WASHINGTON—The OSCE Parliamentary Assembly passed a resolution authored by Helsinki Commission Chairman Rep. Chris Smith (NJ-04) against international human trafficking and child sex tourism. The resolution was passed at the 2016 annual session of the OSCE Parliamentary Assembly (OSCE PA), and has an agenda-setting effect for the 57-member intergovernmental organization. Smith, who leads the U.S. Delegation to this year’s OSCE PA Annual Session, introduced a resolution calling on all OSCE participating States to work with the private sector and civil society to raise awareness of sexual exploitation of children in travel and tourism (SECTT), especially by convicted pedophiles, business travelers, and tourists.  The resolution also urges all OSCE participating States to enact laws allowing them to prosecute their citizens and legal permanent residents for child sexual exploitation committed abroad, and to strengthen international law enforcement cooperation to ensure that nations know about travel by convicted pedophiles prior to their arrival. “More children than ever before are being exploited – child sex tourism is soaring while protection lags,” said Chairman Smith. “We must work together to protect children from convicted pedophiles and opportunistic predators who exploit local children with impunity during their travels abroad. Prevention and prosecution should go hand in hand.” In addition to introducing the SECTT resolution, Chairman Smith hosted a July 3 briefing on U.S. efforts to prevent SECTT through a new international reciprocal notification system – known as International Megan’s Law – that facilitates timely communications among law enforcement agencies. “Child predators thrive on secrecy – a secrecy that allows them to commit heinous crimes against the weakest and most vulnerable,” said Chairman Smith.  “Recent changes in the laws of the United States and partner countries are putting child predators on the radar when they travel internationally, but much remains to be done.” Chairman Smith has served as OSCE PA Special Representative on Human Trafficking Issues since 2004. His efforts to raise the profile of the human trafficking problem in the OSCE region are reflected in the 2013 Addendum to the OSCE Plan of Action to Combat Trafficking in Human Beings, and have prompted other parliamentarians to take the lead in addressing human trafficking in their respective capitals. Chairman Smith first raised the issue of human trafficking at the 1999 St. Petersburg Annual Session, the first time it appeared on the OSCE agenda. Since then, he has introduced or cosponsored a supplementary item and/or amendments on trafficking at each annual session of the OSCE PA, including on issues such as sex tourism prevention, training of the transportation sector in victim identification and reporting, corporate responsibility for trafficking in supply chains, and special protections for vulnerable populations. In addition to authoring the 2016 International Megan’s Law to Prevent Child Exploitation and Other Sexual Crimes through Advanced Notification of Traveling Sex Offenders, he authored the landmark U.S. Trafficking Victims Protection Act of 2000 and its 2003 and 2005 reauthorizations. Chairman Smith co-chairs the United States Congressional Human Trafficking Caucus.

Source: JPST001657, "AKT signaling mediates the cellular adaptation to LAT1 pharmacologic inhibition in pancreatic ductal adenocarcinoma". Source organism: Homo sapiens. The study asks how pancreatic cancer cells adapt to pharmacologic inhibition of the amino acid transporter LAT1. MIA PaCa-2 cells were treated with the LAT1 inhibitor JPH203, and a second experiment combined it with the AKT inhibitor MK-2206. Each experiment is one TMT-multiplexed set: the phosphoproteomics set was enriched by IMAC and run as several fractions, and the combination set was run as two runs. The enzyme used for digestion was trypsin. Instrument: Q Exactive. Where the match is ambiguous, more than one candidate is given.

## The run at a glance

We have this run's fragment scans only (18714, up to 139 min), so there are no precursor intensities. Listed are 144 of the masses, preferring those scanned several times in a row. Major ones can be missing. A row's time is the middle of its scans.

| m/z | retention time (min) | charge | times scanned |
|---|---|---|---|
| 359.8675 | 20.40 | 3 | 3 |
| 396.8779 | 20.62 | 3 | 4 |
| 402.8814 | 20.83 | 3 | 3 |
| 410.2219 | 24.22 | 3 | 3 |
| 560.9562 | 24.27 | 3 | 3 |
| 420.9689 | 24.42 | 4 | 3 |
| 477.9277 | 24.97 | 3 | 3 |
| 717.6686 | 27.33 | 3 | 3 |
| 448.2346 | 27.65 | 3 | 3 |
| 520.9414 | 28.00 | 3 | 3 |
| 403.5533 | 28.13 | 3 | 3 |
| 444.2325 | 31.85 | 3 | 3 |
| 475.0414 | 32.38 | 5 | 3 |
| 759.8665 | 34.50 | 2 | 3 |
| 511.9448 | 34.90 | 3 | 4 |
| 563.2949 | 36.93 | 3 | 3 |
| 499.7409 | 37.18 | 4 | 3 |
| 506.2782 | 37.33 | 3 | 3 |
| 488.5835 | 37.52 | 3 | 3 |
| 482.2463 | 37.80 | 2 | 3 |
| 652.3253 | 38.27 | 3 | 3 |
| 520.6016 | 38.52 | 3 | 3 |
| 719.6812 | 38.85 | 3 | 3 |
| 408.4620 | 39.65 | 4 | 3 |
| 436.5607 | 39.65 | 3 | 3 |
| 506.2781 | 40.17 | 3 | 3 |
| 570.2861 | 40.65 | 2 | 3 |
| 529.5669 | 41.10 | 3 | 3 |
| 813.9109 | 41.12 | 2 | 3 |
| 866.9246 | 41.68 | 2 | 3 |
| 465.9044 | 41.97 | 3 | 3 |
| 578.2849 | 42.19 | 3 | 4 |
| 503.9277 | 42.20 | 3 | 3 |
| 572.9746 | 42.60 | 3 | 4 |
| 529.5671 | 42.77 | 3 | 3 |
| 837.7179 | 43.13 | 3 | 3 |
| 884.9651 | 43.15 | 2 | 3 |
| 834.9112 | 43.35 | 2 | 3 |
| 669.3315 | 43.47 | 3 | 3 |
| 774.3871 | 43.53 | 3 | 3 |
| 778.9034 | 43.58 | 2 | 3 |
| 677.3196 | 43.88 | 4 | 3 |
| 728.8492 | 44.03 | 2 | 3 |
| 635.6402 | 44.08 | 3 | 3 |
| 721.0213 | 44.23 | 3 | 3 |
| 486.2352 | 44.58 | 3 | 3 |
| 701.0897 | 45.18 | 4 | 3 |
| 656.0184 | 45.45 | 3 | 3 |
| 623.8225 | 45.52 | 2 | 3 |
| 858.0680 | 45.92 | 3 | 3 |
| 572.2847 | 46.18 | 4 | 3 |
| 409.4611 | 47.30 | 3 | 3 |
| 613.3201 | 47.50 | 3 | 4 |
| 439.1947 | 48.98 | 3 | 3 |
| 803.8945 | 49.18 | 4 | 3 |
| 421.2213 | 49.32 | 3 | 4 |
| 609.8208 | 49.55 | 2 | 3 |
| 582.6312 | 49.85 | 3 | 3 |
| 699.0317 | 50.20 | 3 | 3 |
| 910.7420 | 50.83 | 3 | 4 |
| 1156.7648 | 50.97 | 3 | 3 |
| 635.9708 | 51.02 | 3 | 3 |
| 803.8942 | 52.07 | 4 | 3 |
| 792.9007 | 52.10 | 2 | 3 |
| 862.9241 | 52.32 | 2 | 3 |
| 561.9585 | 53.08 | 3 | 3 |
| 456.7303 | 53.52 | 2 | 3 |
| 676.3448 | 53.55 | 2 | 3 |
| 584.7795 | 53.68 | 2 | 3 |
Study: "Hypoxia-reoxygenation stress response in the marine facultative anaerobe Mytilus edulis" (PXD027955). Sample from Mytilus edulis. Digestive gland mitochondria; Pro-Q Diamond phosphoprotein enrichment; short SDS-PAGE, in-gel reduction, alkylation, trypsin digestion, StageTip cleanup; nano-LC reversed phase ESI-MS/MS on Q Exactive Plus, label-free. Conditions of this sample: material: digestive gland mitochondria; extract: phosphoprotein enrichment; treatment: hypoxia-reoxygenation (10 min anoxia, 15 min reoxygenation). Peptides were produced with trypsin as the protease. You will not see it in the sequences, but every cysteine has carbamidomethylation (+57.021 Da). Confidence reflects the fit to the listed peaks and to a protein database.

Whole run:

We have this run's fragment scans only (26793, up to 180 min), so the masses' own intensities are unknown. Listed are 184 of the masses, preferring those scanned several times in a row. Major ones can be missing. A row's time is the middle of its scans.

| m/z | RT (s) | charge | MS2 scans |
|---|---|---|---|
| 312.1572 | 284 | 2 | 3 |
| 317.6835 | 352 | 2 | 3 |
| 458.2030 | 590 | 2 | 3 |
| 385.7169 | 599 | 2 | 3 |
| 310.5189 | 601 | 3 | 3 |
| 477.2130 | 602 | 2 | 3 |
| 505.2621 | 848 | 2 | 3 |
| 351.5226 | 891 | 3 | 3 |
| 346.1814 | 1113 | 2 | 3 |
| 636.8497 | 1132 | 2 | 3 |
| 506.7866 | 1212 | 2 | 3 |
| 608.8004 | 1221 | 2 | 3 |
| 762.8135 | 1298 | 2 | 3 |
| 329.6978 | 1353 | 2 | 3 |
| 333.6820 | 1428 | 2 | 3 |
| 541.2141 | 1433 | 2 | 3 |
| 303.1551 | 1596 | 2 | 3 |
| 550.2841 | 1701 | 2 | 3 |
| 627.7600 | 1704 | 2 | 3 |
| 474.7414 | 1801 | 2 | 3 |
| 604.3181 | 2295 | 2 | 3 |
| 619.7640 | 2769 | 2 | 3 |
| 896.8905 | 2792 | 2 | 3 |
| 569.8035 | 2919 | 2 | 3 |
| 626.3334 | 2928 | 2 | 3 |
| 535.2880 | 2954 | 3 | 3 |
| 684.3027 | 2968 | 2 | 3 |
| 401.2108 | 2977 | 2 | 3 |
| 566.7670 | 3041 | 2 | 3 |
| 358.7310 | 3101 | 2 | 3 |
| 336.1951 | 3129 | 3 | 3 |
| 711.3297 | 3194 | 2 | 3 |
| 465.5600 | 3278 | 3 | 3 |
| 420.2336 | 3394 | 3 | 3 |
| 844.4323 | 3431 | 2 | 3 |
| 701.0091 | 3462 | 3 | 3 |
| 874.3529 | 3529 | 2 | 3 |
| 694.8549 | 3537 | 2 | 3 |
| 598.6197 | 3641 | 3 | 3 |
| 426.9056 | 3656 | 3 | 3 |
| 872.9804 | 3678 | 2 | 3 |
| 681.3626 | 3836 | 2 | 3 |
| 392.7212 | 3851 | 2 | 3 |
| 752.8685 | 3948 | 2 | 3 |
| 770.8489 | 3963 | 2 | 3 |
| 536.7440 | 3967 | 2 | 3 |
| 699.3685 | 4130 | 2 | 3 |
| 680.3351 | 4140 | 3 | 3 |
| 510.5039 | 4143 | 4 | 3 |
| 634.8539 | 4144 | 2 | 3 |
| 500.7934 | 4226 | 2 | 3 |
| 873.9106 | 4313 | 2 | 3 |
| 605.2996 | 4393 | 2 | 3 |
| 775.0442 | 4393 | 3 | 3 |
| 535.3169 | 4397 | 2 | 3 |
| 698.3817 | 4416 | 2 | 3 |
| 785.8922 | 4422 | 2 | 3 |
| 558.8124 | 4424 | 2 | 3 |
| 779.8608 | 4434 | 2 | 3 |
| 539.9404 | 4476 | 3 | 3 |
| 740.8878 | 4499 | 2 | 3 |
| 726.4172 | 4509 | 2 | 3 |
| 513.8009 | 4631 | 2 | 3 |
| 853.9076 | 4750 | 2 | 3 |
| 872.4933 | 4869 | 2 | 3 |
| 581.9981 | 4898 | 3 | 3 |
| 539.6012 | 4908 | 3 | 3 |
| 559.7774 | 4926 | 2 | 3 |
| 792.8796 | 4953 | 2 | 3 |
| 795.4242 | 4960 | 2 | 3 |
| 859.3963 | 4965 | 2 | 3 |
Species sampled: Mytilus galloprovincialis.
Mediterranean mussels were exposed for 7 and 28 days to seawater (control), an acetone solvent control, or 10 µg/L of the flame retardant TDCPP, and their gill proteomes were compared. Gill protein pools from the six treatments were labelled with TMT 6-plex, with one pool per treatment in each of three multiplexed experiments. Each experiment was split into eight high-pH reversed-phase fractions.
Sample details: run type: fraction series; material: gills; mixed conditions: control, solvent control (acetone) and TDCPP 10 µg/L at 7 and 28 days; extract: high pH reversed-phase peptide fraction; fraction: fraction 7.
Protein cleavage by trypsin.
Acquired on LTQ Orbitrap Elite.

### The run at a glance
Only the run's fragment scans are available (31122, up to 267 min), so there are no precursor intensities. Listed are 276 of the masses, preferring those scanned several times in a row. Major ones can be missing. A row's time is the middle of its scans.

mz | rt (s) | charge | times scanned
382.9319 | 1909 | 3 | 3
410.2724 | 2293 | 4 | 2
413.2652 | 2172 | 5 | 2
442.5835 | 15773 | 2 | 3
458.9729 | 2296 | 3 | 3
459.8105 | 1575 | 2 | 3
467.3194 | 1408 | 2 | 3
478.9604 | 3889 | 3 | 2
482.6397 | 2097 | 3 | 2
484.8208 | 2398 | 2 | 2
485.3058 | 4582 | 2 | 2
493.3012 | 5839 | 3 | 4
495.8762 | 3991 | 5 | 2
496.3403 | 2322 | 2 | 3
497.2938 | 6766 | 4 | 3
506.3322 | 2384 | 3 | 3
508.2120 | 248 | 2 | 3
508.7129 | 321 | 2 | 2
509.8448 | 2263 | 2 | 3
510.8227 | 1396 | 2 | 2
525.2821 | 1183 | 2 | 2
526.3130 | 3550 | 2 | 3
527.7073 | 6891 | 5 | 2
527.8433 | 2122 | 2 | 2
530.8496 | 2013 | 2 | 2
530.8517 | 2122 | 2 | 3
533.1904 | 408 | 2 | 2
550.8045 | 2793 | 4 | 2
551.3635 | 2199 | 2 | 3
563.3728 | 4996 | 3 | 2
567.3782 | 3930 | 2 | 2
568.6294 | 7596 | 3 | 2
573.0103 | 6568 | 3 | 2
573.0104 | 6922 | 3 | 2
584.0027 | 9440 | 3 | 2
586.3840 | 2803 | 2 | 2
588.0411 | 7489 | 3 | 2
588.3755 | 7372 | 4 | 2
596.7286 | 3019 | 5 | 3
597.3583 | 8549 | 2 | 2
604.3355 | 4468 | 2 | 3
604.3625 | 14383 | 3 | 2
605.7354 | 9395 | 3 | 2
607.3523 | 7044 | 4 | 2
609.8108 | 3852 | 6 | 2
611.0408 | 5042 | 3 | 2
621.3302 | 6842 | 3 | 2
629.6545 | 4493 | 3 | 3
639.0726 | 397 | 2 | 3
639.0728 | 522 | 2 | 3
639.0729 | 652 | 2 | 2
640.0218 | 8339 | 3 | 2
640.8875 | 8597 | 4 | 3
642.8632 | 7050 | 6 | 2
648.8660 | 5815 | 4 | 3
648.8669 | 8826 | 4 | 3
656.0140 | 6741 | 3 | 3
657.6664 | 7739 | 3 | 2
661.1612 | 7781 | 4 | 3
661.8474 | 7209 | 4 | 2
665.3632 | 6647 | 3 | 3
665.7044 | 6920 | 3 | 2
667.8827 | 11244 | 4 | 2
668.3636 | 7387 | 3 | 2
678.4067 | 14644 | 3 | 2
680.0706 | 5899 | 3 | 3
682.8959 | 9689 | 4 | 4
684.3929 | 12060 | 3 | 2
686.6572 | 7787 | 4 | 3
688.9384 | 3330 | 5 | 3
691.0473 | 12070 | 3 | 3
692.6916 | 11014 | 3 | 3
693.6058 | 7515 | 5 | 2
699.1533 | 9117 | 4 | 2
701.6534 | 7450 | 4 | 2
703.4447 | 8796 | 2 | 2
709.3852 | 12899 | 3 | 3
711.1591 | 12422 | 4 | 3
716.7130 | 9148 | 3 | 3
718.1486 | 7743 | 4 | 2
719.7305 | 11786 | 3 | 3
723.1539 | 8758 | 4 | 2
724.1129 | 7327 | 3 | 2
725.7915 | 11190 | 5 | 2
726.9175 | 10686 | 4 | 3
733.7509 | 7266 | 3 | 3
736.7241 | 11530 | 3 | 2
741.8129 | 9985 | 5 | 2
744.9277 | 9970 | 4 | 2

• Chairman Smith Champions Improved Security for European Jewish Communities at Annual Meeting of OSCE Parliamentarians